Upon hearing the news of the pogrom and the burning of churches in Kosovo, a small crowd of Belgraders surrounded the city’s mosque in retaliation. Windows were broken, and a fire was started. (They did the same in Serbia’s second largest city, Nis.) In contrast to the scene in Kosovo, the Serbian government dispatched several hundred police to try and control the crowd; joining them was a Serbian Orthodox bishop who tried to talk the crowd down. They did not succeed entirely. The Belgrade crowd is as despicable, but it is far smaller (numbering in the hundreds, not the tens of thousands), and they had to fight government authorities and disregard the pleadings of a bishop to commit their deeds. And 78 of them have been arrested. In Kosovo, where are the Albanian politicians standing in front of the Serbian holy sites? Who was guarding the Serbian churches and villages? Why are they in flames? There are 18,000 foreign troops in Kosovo. Why have they not doing more?
The Kosovo Albanian leadership, while insisting they are capable of governing an independent state, claim that they are unable to control their constituents and stop the pogrom. At the same time, they argue that immediate independence for Kosovo will ensure that Kosovo’s Serbs and the holy sites will be protected. So while the leader of the most influential political party in Kosovo, Hasim Thaci, travels abroad preaching the virtues of multiethnicity and a civic-based identity, all five Serbian holy sites in his own home town of Prizren have burned. Meanwhile, his political party and other Kosovo Albanian parties issue statements blaming all this on the Serbs. In the 1930s, they did this as well.
This does not mean that individual Albanian leaders and ordinary Albanians have not acted honorably. Thaci did not want this to happen, and his hastily arranged return to Kosovo may well calm the situation. As a former KLA man, he might be able to reign-in some of the pogrom’s leaders. The Kosovo Albanian prime minister, Bajram Rexhepi, and Ramush Haradinaj, a former KLA terrorist commander and the leader of one of their political parties, have been commended by local officials and Serbian Orthodox Church figures for their assistance. But on the other hand, these same men have been promissing for 5 years to rebuild Serbian churches and homes, and to investigate the approximately 3,000 ethnically murders and kidnappings, that have taken place since June 1999. Their words did not translate into actions. Where have they been for the past five years? Their inaction certainly contributed to the perception by Albanian extremists that they could get away with murder and with arson. And they have. How many arrests will we see this time? Will an Albanian judge convict one of his own for a crime against a Serb? It hadn’t happened before Kristallnacht in Kosovo. Can it happen now?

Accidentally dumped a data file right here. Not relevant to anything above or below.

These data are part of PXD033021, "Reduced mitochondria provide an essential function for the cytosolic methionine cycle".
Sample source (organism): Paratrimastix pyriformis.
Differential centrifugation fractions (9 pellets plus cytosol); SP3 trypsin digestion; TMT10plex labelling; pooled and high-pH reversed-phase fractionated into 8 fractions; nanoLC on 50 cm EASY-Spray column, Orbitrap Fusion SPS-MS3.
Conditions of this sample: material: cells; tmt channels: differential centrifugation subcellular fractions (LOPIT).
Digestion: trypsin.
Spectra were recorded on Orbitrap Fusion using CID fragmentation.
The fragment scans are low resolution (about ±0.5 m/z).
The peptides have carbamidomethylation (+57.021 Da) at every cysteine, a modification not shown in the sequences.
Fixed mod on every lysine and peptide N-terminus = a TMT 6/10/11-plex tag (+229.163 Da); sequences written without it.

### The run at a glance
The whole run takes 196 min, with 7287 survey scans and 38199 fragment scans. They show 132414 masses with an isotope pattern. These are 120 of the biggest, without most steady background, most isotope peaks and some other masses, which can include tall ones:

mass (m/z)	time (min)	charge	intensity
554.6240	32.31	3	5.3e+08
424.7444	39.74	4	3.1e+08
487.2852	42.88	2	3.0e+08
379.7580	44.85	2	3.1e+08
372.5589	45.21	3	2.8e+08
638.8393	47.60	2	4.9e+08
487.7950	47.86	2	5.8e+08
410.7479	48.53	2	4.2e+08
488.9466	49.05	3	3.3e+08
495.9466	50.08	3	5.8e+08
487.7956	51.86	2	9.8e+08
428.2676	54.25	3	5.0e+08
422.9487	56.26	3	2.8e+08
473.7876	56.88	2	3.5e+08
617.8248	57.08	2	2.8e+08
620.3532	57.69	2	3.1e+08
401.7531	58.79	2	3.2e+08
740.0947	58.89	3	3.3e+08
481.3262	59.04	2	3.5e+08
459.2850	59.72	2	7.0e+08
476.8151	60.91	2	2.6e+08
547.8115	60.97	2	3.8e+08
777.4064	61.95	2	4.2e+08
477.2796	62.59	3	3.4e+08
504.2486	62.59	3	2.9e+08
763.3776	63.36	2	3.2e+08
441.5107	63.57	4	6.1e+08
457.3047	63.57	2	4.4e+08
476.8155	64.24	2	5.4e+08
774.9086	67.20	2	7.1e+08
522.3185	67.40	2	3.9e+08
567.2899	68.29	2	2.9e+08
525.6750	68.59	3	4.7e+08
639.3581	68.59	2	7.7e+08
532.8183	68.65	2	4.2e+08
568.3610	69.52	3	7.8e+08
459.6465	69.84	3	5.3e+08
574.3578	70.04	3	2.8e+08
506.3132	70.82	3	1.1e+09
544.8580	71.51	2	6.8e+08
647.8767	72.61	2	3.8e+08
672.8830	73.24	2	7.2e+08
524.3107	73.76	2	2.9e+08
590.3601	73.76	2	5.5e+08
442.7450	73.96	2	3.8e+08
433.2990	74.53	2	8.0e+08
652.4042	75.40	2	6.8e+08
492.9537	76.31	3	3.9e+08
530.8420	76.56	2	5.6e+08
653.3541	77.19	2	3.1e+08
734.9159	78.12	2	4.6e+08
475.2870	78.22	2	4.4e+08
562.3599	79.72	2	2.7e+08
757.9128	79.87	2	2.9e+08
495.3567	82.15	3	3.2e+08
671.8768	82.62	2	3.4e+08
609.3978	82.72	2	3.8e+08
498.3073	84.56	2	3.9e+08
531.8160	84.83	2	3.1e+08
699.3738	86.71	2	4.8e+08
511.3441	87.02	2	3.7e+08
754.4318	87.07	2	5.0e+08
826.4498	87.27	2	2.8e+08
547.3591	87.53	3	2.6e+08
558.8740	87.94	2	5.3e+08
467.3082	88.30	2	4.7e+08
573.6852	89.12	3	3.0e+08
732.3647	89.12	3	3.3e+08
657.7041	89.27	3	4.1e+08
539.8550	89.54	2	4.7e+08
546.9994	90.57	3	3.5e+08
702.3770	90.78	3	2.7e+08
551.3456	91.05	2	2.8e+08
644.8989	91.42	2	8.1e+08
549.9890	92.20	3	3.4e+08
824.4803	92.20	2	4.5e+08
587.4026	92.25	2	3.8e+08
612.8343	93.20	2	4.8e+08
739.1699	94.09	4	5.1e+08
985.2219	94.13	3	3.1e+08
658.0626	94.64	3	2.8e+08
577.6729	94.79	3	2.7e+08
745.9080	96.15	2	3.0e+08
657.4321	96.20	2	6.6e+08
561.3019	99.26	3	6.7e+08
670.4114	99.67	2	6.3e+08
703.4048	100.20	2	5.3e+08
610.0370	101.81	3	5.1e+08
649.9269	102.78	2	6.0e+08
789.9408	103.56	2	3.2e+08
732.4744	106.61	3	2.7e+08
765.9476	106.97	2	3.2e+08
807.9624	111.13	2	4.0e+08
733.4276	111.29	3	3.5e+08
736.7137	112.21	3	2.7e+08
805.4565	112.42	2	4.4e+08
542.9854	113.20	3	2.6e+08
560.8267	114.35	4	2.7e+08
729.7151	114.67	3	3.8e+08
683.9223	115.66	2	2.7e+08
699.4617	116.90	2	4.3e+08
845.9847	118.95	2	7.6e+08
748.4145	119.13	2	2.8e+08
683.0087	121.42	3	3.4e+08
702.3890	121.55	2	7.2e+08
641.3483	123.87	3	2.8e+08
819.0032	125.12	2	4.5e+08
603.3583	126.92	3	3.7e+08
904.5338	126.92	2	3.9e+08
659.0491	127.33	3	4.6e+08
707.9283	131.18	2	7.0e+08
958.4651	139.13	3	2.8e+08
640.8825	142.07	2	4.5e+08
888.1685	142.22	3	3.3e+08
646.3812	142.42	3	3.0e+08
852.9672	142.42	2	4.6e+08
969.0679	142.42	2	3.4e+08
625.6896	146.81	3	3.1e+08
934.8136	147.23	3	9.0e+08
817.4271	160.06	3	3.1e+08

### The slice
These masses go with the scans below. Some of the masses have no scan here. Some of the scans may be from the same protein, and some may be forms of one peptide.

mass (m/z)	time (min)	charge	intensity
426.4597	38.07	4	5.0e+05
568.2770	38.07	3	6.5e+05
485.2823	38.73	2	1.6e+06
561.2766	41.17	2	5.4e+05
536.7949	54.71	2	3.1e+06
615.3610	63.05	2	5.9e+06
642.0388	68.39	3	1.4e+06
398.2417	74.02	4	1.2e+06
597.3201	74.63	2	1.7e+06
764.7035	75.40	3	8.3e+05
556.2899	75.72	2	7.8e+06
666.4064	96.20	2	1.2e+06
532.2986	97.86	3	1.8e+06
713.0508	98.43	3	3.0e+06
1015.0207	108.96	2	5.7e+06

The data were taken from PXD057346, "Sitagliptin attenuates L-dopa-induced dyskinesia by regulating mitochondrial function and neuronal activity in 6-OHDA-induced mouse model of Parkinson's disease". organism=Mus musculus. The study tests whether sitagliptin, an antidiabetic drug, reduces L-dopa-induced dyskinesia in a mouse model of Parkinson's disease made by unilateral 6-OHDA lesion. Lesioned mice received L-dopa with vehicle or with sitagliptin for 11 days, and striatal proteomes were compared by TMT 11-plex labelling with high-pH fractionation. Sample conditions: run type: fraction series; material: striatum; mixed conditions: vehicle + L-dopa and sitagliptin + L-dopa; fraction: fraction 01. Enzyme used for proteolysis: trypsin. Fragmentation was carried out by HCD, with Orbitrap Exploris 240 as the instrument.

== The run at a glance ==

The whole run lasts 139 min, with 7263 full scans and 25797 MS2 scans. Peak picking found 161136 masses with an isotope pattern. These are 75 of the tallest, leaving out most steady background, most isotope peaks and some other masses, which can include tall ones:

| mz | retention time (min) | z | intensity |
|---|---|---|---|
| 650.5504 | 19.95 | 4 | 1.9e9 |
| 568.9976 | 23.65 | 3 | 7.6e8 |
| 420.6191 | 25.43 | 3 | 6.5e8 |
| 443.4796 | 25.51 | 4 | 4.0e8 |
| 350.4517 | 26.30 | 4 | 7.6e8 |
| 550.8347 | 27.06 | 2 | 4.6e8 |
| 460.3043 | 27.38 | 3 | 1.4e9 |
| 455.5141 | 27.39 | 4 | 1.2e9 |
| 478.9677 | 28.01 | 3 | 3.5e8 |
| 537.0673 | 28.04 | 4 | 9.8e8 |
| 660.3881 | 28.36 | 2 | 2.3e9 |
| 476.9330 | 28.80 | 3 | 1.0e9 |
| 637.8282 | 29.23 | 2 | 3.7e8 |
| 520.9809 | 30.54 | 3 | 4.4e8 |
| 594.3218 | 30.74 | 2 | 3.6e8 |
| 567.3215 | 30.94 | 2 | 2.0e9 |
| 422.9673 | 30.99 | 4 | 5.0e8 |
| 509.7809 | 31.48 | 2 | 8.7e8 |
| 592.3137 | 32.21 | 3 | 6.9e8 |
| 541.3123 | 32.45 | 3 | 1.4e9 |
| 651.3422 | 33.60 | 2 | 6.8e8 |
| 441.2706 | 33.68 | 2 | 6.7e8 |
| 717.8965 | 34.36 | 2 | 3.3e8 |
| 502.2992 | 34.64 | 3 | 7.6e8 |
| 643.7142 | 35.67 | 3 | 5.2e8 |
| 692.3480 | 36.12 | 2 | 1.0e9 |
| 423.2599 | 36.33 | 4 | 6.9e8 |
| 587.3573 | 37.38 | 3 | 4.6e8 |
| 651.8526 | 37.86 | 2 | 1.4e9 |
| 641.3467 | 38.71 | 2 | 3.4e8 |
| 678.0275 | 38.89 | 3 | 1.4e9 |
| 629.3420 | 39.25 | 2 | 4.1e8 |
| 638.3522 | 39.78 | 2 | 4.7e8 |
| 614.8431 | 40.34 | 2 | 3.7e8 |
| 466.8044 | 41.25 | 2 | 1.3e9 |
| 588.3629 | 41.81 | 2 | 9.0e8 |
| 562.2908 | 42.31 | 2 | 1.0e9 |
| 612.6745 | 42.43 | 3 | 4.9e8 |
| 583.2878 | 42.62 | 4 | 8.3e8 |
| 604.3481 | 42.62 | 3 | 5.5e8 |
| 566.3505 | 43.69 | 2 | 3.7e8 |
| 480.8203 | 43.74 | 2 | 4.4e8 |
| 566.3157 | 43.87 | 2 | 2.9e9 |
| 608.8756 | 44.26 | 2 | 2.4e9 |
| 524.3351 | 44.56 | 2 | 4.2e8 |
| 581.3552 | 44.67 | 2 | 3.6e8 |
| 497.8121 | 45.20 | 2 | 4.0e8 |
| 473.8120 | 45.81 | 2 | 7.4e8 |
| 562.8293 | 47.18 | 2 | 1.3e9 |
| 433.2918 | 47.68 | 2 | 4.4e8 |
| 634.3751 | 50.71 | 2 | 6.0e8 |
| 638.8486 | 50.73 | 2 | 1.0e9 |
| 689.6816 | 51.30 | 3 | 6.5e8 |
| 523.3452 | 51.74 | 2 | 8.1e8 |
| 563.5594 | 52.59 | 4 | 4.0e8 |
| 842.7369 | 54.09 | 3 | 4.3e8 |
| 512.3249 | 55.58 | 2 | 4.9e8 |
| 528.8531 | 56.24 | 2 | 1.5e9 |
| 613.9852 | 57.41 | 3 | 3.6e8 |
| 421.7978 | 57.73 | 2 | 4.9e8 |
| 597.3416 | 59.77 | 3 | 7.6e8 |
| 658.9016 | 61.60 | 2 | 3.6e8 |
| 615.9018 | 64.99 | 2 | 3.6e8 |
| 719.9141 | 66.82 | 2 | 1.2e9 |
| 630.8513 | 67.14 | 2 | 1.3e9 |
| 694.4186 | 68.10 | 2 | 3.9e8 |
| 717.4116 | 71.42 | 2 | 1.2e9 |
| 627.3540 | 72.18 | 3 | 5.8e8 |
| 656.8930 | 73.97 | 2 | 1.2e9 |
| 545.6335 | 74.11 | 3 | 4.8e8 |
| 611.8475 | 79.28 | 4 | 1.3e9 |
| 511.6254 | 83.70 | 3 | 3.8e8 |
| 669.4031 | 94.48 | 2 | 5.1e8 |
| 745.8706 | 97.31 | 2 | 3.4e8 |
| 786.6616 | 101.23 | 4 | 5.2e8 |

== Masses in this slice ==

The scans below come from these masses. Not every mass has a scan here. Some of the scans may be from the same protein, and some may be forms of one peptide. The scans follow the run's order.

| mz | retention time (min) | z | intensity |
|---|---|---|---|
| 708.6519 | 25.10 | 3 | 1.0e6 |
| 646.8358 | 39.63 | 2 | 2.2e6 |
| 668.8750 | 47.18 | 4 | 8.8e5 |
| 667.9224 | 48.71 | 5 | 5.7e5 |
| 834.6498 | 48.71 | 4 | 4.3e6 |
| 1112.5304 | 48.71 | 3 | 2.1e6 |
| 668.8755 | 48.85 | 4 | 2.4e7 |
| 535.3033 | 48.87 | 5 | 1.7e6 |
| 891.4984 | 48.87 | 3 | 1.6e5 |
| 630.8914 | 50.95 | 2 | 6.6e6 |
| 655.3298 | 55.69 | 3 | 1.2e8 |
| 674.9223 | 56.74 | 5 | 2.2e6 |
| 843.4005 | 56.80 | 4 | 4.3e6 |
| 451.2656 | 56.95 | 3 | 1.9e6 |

Post-June1999, Kosovo’s Serbs were willing to reject the lessons of history and try to work with–even trust their Albanian neighbors–and believe Kosovo’s Albanian politicians who promised that religious freedom and multiethnicity would be made permanent–that the values of the West would take root in Kosovo.